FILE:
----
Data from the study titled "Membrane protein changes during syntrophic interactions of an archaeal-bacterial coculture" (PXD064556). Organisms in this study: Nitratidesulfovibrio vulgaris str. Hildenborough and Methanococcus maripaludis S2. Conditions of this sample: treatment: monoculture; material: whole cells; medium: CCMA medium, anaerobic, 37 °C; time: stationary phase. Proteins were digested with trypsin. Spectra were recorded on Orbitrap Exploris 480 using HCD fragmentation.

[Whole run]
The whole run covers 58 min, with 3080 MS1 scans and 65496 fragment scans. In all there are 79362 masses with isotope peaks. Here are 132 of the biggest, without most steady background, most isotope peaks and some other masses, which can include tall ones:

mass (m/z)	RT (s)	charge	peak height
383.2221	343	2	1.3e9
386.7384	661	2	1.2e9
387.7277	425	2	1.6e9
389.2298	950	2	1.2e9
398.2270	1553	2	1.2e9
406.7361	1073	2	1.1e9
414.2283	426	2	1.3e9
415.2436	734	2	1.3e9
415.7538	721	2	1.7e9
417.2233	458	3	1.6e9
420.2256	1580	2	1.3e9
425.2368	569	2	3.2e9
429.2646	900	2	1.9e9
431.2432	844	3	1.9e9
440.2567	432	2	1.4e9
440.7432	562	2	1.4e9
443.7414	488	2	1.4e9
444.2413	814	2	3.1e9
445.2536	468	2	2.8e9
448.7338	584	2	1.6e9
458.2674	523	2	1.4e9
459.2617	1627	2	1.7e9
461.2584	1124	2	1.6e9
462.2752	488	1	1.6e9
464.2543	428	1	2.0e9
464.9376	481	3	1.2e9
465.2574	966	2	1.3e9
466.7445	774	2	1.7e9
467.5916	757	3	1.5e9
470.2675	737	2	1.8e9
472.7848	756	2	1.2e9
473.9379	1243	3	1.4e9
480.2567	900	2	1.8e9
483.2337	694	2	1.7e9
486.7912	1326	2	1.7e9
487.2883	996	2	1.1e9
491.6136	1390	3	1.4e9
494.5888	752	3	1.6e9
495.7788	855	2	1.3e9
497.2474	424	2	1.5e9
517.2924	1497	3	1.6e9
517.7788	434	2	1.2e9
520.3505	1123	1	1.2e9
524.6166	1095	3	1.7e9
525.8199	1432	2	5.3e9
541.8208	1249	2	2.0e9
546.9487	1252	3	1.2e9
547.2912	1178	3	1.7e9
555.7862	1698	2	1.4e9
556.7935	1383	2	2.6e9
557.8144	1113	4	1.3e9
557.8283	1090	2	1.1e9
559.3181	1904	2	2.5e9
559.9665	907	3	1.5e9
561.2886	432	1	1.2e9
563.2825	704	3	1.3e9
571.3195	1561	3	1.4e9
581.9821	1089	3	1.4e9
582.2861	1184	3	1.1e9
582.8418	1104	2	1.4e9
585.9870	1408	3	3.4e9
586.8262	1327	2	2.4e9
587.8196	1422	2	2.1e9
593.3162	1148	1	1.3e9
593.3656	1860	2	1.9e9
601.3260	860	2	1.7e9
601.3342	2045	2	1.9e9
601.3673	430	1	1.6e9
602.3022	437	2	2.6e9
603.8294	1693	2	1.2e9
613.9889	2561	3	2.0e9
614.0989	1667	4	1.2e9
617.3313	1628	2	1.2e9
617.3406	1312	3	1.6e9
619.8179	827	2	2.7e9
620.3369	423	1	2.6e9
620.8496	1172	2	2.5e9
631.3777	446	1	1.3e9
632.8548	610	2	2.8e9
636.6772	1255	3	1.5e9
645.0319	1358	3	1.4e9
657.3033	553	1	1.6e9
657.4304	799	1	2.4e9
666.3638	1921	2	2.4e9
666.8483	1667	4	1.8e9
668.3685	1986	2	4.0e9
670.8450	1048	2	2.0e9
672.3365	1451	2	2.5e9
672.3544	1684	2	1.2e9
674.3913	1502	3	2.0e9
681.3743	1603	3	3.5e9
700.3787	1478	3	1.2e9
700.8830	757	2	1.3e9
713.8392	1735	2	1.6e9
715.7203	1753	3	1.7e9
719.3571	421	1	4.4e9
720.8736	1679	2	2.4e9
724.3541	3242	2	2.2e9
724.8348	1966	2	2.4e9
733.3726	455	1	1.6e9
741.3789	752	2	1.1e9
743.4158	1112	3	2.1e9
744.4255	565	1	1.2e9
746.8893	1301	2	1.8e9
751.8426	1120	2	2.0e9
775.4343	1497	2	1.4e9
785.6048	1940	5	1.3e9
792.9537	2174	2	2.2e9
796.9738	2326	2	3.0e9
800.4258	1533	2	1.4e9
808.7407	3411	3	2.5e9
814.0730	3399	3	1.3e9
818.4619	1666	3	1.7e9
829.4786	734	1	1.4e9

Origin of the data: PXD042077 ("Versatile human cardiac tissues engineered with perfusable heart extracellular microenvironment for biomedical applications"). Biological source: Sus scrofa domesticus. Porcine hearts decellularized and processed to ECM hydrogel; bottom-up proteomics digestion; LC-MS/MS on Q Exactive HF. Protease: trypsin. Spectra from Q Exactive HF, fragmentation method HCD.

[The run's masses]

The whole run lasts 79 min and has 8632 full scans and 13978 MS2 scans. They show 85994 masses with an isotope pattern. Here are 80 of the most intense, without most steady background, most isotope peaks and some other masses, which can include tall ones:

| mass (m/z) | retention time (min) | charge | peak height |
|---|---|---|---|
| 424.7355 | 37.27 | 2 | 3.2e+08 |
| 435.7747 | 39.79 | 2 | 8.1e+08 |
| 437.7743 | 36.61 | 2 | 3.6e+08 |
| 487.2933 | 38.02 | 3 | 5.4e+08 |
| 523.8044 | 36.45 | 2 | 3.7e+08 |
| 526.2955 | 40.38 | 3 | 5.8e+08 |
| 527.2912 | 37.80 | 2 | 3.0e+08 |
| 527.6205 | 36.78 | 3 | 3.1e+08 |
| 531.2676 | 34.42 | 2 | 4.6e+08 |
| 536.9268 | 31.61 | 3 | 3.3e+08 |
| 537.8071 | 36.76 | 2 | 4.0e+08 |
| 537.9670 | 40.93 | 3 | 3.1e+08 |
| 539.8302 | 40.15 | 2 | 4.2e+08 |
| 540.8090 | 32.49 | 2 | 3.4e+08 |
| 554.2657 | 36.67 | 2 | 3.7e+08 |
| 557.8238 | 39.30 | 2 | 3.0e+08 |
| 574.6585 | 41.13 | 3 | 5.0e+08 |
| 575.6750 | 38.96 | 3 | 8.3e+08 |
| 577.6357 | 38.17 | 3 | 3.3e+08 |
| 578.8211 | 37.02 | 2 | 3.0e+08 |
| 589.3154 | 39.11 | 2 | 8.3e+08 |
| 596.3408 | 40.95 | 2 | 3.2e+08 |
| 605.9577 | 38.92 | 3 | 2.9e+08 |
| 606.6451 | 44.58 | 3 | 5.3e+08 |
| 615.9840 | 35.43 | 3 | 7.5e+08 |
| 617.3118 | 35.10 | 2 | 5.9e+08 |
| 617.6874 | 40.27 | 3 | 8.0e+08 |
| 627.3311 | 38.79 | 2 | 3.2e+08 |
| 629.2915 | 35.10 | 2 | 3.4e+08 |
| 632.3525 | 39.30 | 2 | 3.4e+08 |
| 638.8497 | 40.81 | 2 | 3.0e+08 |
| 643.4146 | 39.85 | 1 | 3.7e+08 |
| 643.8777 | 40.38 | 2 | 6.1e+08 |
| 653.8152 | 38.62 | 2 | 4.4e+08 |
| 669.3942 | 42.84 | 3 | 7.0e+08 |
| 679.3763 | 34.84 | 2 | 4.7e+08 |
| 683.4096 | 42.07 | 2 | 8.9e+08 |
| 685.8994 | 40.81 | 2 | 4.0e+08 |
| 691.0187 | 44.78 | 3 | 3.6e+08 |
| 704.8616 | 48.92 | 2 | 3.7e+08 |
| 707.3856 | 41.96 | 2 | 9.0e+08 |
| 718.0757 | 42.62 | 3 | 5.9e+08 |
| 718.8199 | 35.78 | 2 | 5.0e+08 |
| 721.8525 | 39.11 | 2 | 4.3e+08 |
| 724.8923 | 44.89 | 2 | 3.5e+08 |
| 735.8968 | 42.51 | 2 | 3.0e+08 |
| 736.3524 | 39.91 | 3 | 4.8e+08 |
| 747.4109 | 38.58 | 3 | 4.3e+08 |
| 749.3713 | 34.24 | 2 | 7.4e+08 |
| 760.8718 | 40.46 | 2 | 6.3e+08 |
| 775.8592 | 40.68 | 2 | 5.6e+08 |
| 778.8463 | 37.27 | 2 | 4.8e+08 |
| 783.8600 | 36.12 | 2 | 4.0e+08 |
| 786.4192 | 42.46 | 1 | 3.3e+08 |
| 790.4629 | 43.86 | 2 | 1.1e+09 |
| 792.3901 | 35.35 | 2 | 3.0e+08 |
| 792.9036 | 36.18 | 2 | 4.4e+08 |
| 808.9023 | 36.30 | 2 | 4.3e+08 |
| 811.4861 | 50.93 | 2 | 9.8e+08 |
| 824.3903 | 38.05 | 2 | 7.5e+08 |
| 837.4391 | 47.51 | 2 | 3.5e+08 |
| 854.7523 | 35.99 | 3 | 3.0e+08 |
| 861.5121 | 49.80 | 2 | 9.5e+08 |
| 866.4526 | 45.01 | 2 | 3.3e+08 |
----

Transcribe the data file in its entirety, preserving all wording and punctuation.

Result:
Data from the study titled "Membrane protein changes during syntrophic interactions of an archaeal-bacterial coculture" (PXD064556). Organisms in this study: Nitratidesulfovibrio vulgaris str. Hildenborough and Methanococcus maripaludis S2. Conditions of this sample: treatment: monoculture; material: whole cells; medium: CCMA medium, anaerobic, 37 °C; time: stationary phase. Proteins were digested with trypsin. Spectra were recorded on Orbitrap Exploris 480 using HCD fragmentation.

[Whole run]
The whole run covers 58 min, with 3080 MS1 scans and 65496 fragment scans. In all there are 79362 masses with isotope peaks. Here are 132 of the biggest, without most steady background, most isotope peaks and some other masses, which can include tall ones:

mass (m/z)	RT (s)	charge	peak height
383.2221	343	2	1.3e9
386.7384	661	2	1.2e9
387.7277	425	2	1.6e9
389.2298	950	2	1.2e9
398.2270	1553	2	1.2e9
406.7361	1073	2	1.1e9
414.2283	426	2	1.3e9
415.2436	734	2	1.3e9
415.7538	721	2	1.7e9
417.2233	458	3	1.6e9
420.2256	1580	2	1.3e9
425.2368	569	2	3.2e9
429.2646	900	2	1.9e9
431.2432	844	3	1.9e9
440.2567	432	2	1.4e9
440.7432	562	2	1.4e9
443.7414	488	2	1.4e9
444.2413	814	2	3.1e9
445.2536	468	2	2.8e9
448.7338	584	2	1.6e9
458.2674	523	2	1.4e9
459.2617	1627	2	1.7e9
461.2584	1124	2	1.6e9
462.2752	488	1	1.6e9
464.2543	428	1	2.0e9
464.9376	481	3	1.2e9
465.2574	966	2	1.3e9
466.7445	774	2	1.7e9
467.5916	757	3	1.5e9
470.2675	737	2	1.8e9
472.7848	756	2	1.2e9
473.9379	1243	3	1.4e9
480.2567	900	2	1.8e9
483.2337	694	2	1.7e9
486.7912	1326	2	1.7e9
487.2883	996	2	1.1e9
491.6136	1390	3	1.4e9
494.5888	752	3	1.6e9
495.7788	855	2	1.3e9
497.2474	424	2	1.5e9
517.2924	1497	3	1.6e9
517.7788	434	2	1.2e9
520.3505	1123	1	1.2e9
524.6166	1095	3	1.7e9
525.8199	1432	2	5.3e9
541.8208	1249	2	2.0e9
546.9487	1252	3	1.2e9
547.2912	1178	3	1.7e9
555.7862	1698	2	1.4e9
556.7935	1383	2	2.6e9
557.8144	1113	4	1.3e9
557.8283	1090	2	1.1e9
559.3181	1904	2	2.5e9
559.9665	907	3	1.5e9
561.2886	432	1	1.2e9
563.2825	704	3	1.3e9
571.3195	1561	3	1.4e9
581.9821	1089	3	1.4e9
582.2861	1184	3	1.1e9
582.8418	1104	2	1.4e9
585.9870	1408	3	3.4e9
586.8262	1327	2	2.4e9
587.8196	1422	2	2.1e9
593.3162	1148	1	1.3e9
593.3656	1860	2	1.9e9
601.3260	860	2	1.7e9
601.3342	2045	2	1.9e9
601.3673	430	1	1.6e9
602.3022	437	2	2.6e9
603.8294	1693	2	1.2e9
613.9889	2561	3	2.0e9
614.0989	1667	4	1.2e9
617.3313	1628	2	1.2e9
617.3406	1312	3	1.6e9
619.8179	827	2	2.7e9
620.3369	423	1	2.6e9
620.8496	1172	2	2.5e9
631.3777	446	1	1.3e9
632.8548	610	2	2.8e9
636.6772	1255	3	1.5e9
645.0319	1358	3	1.4e9
657.3033	553	1	1.6e9
657.4304	799	1	2.4e9
666.3638	1921	2	2.4e9
666.8483	1667	4	1.8e9
668.3685	1986	2	4.0e9
670.8450	1048	2	2.0e9
672.3365	1451	2	2.5e9
672.3544	1684	2	1.2e9
674.3913	1502	3	2.0e9
681.3743	1603	3	3.5e9
700.3787	1478	3	1.2e9
700.8830	757	2	1.3e9
713.8392	1735	2	1.6e9
715.7203	1753	3	1.7e9
719.3571	421	1	4.4e9
720.8736	1679	2	2.4e9
724.3541	3242	2	2.2e9
724.8348	1966	2	2.4e9
733.3726	455	1	1.6e9
741.3789	752	2	1.1e9
743.4158	1112	3	2.1e9
744.4255	565	1	1.2e9
746.8893	1301	2	1.8e9
751.8426	1120	2	2.0e9
775.4343	1497	2	1.4e9
785.6048	1940	5	1.3e9
792.9537	2174	2	2.2e9
796.9738	2326	2	3.0e9
800.4258	1533	2	1.4e9
808.7407	3411	3	2.5e9
814.0730	3399	3	1.3e9
818.4619	1666	3	1.7e9
829.4786	734	1	1.4e9

Origin of the data: PXD042077 ("Versatile human cardiac tissues engineered with perfusable heart extracellular microenvironment for biomedical applications"). Biological source: Sus scrofa domesticus. Porcine hearts decellularized and processed to ECM hydrogel; bottom-up proteomics digestion; LC-MS/MS on Q Exactive HF. Protease: trypsin. Spectra from Q Exactive HF, fragmentation method HCD.

[The run's masses]

The whole run lasts 79 min and has 8632 full scans and 13978 MS2 scans. They show 85994 masses with an isotope pattern. Here are 80 of the most intense, without most steady background, most isotope peaks and some other masses, which can include tall ones:

| mass (m/z) | retention time (min) | charge | peak height |
|---|---|---|---|
| 424.7355 | 37.27 | 2 | 3.2e+08 |
| 435.7747 | 39.79 | 2 | 8.1e+08 |
| 437.7743 | 36.61 | 2 | 3.6e+08 |
| 487.2933 | 38.02 | 3 | 5.4e+08 |
| 523.8044 | 36.45 | 2 | 3.7e+08 |
| 526.2955 | 40.38 | 3 | 5.8e+08 |
| 527.2912 | 37.80 | 2 | 3.0e+08 |
| 527.6205 | 36.78 | 3 | 3.1e+08 |
| 531.2676 | 34.42 | 2 | 4.6e+08 |
| 536.9268 | 31.61 | 3 | 3.3e+08 |
| 537.8071 | 36.76 | 2 | 4.0e+08 |
| 537.9670 | 40.93 | 3 | 3.1e+08 |
| 539.8302 | 40.15 | 2 | 4.2e+08 |
| 540.8090 | 32.49 | 2 | 3.4e+08 |
| 554.2657 | 36.67 | 2 | 3.7e+08 |
| 557.8238 | 39.30 | 2 | 3.0e+08 |
| 574.6585 | 41.13 | 3 | 5.0e+08 |
| 575.6750 | 38.96 | 3 | 8.3e+08 |
| 577.6357 | 38.17 | 3 | 3.3e+08 |
| 578.8211 | 37.02 | 2 | 3.0e+08 |
| 589.3154 | 39.11 | 2 | 8.3e+08 |
| 596.3408 | 40.95 | 2 | 3.2e+08 |
| 605.9577 | 38.92 | 3 | 2.9e+08 |
| 606.6451 | 44.58 | 3 | 5.3e+08 |
| 615.9840 | 35.43 | 3 | 7.5e+08 |
| 617.3118 | 35.10 | 2 | 5.9e+08 |
| 617.6874 | 40.27 | 3 | 8.0e+08 |
| 627.3311 | 38.79 | 2 | 3.2e+08 |
| 629.2915 | 35.10 | 2 | 3.4e+08 |
| 632.3525 | 39.30 | 2 | 3.4e+08 |
| 638.8497 | 40.81 | 2 | 3.0e+08 |
| 643.4146 | 39.85 | 1 | 3.7e+08 |
| 643.8777 | 40.38 | 2 | 6.1e+08 |
| 653.8152 | 38.62 | 2 | 4.4e+08 |
| 669.3942 | 42.84 | 3 | 7.0e+08 |
| 679.3763 | 34.84 | 2 | 4.7e+08 |
| 683.4096 | 42.07 | 2 | 8.9e+08 |
| 685.8994 | 40.81 | 2 | 4.0e+08 |
| 691.0187 | 44.78 | 3 | 3.6e+08 |
| 704.8616 | 48.92 | 2 | 3.7e+08 |
| 707.3856 | 41.96 | 2 | 9.0e+08 |
| 718.0757 | 42.62 | 3 | 5.9e+08 |
| 718.8199 | 35.78 | 2 | 5.0e+08 |
| 721.8525 | 39.11 | 2 | 4.3e+08 |
| 724.8923 | 44.89 | 2 | 3.5e+08 |
| 735.8968 | 42.51 | 2 | 3.0e+08 |
| 736.3524 | 39.91 | 3 | 4.8e+08 |
| 747.4109 | 38.58 | 3 | 4.3e+08 |
| 749.3713 | 34.24 | 2 | 7.4e+08 |
| 760.8718 | 40.46 | 2 | 6.3e+08 |
| 775.8592 | 40.68 | 2 | 5.6e+08 |
| 778.8463 | 37.27 | 2 | 4.8e+08 |
| 783.8600 | 36.12 | 2 | 4.0e+08 |
| 786.4192 | 42.46 | 1 | 3.3e+08 |
| 790.4629 | 43.86 | 2 | 1.1e+09 |
| 792.3901 | 35.35 | 2 | 3.0e+08 |
| 792.9036 | 36.18 | 2 | 4.4e+08 |
| 808.9023 | 36.30 | 2 | 4.3e+08 |
| 811.4861 | 50.93 | 2 | 9.8e+08 |
| 824.3903 | 38.05 | 2 | 7.5e+08 |
| 837.4391 | 47.51 | 2 | 3.5e+08 |
| 854.7523 | 35.99 | 3 | 3.0e+08 |
| 861.5121 | 49.80 | 2 | 9.5e+08 |
| 866.4526 | 45.01 | 2 | 3.3e+08 |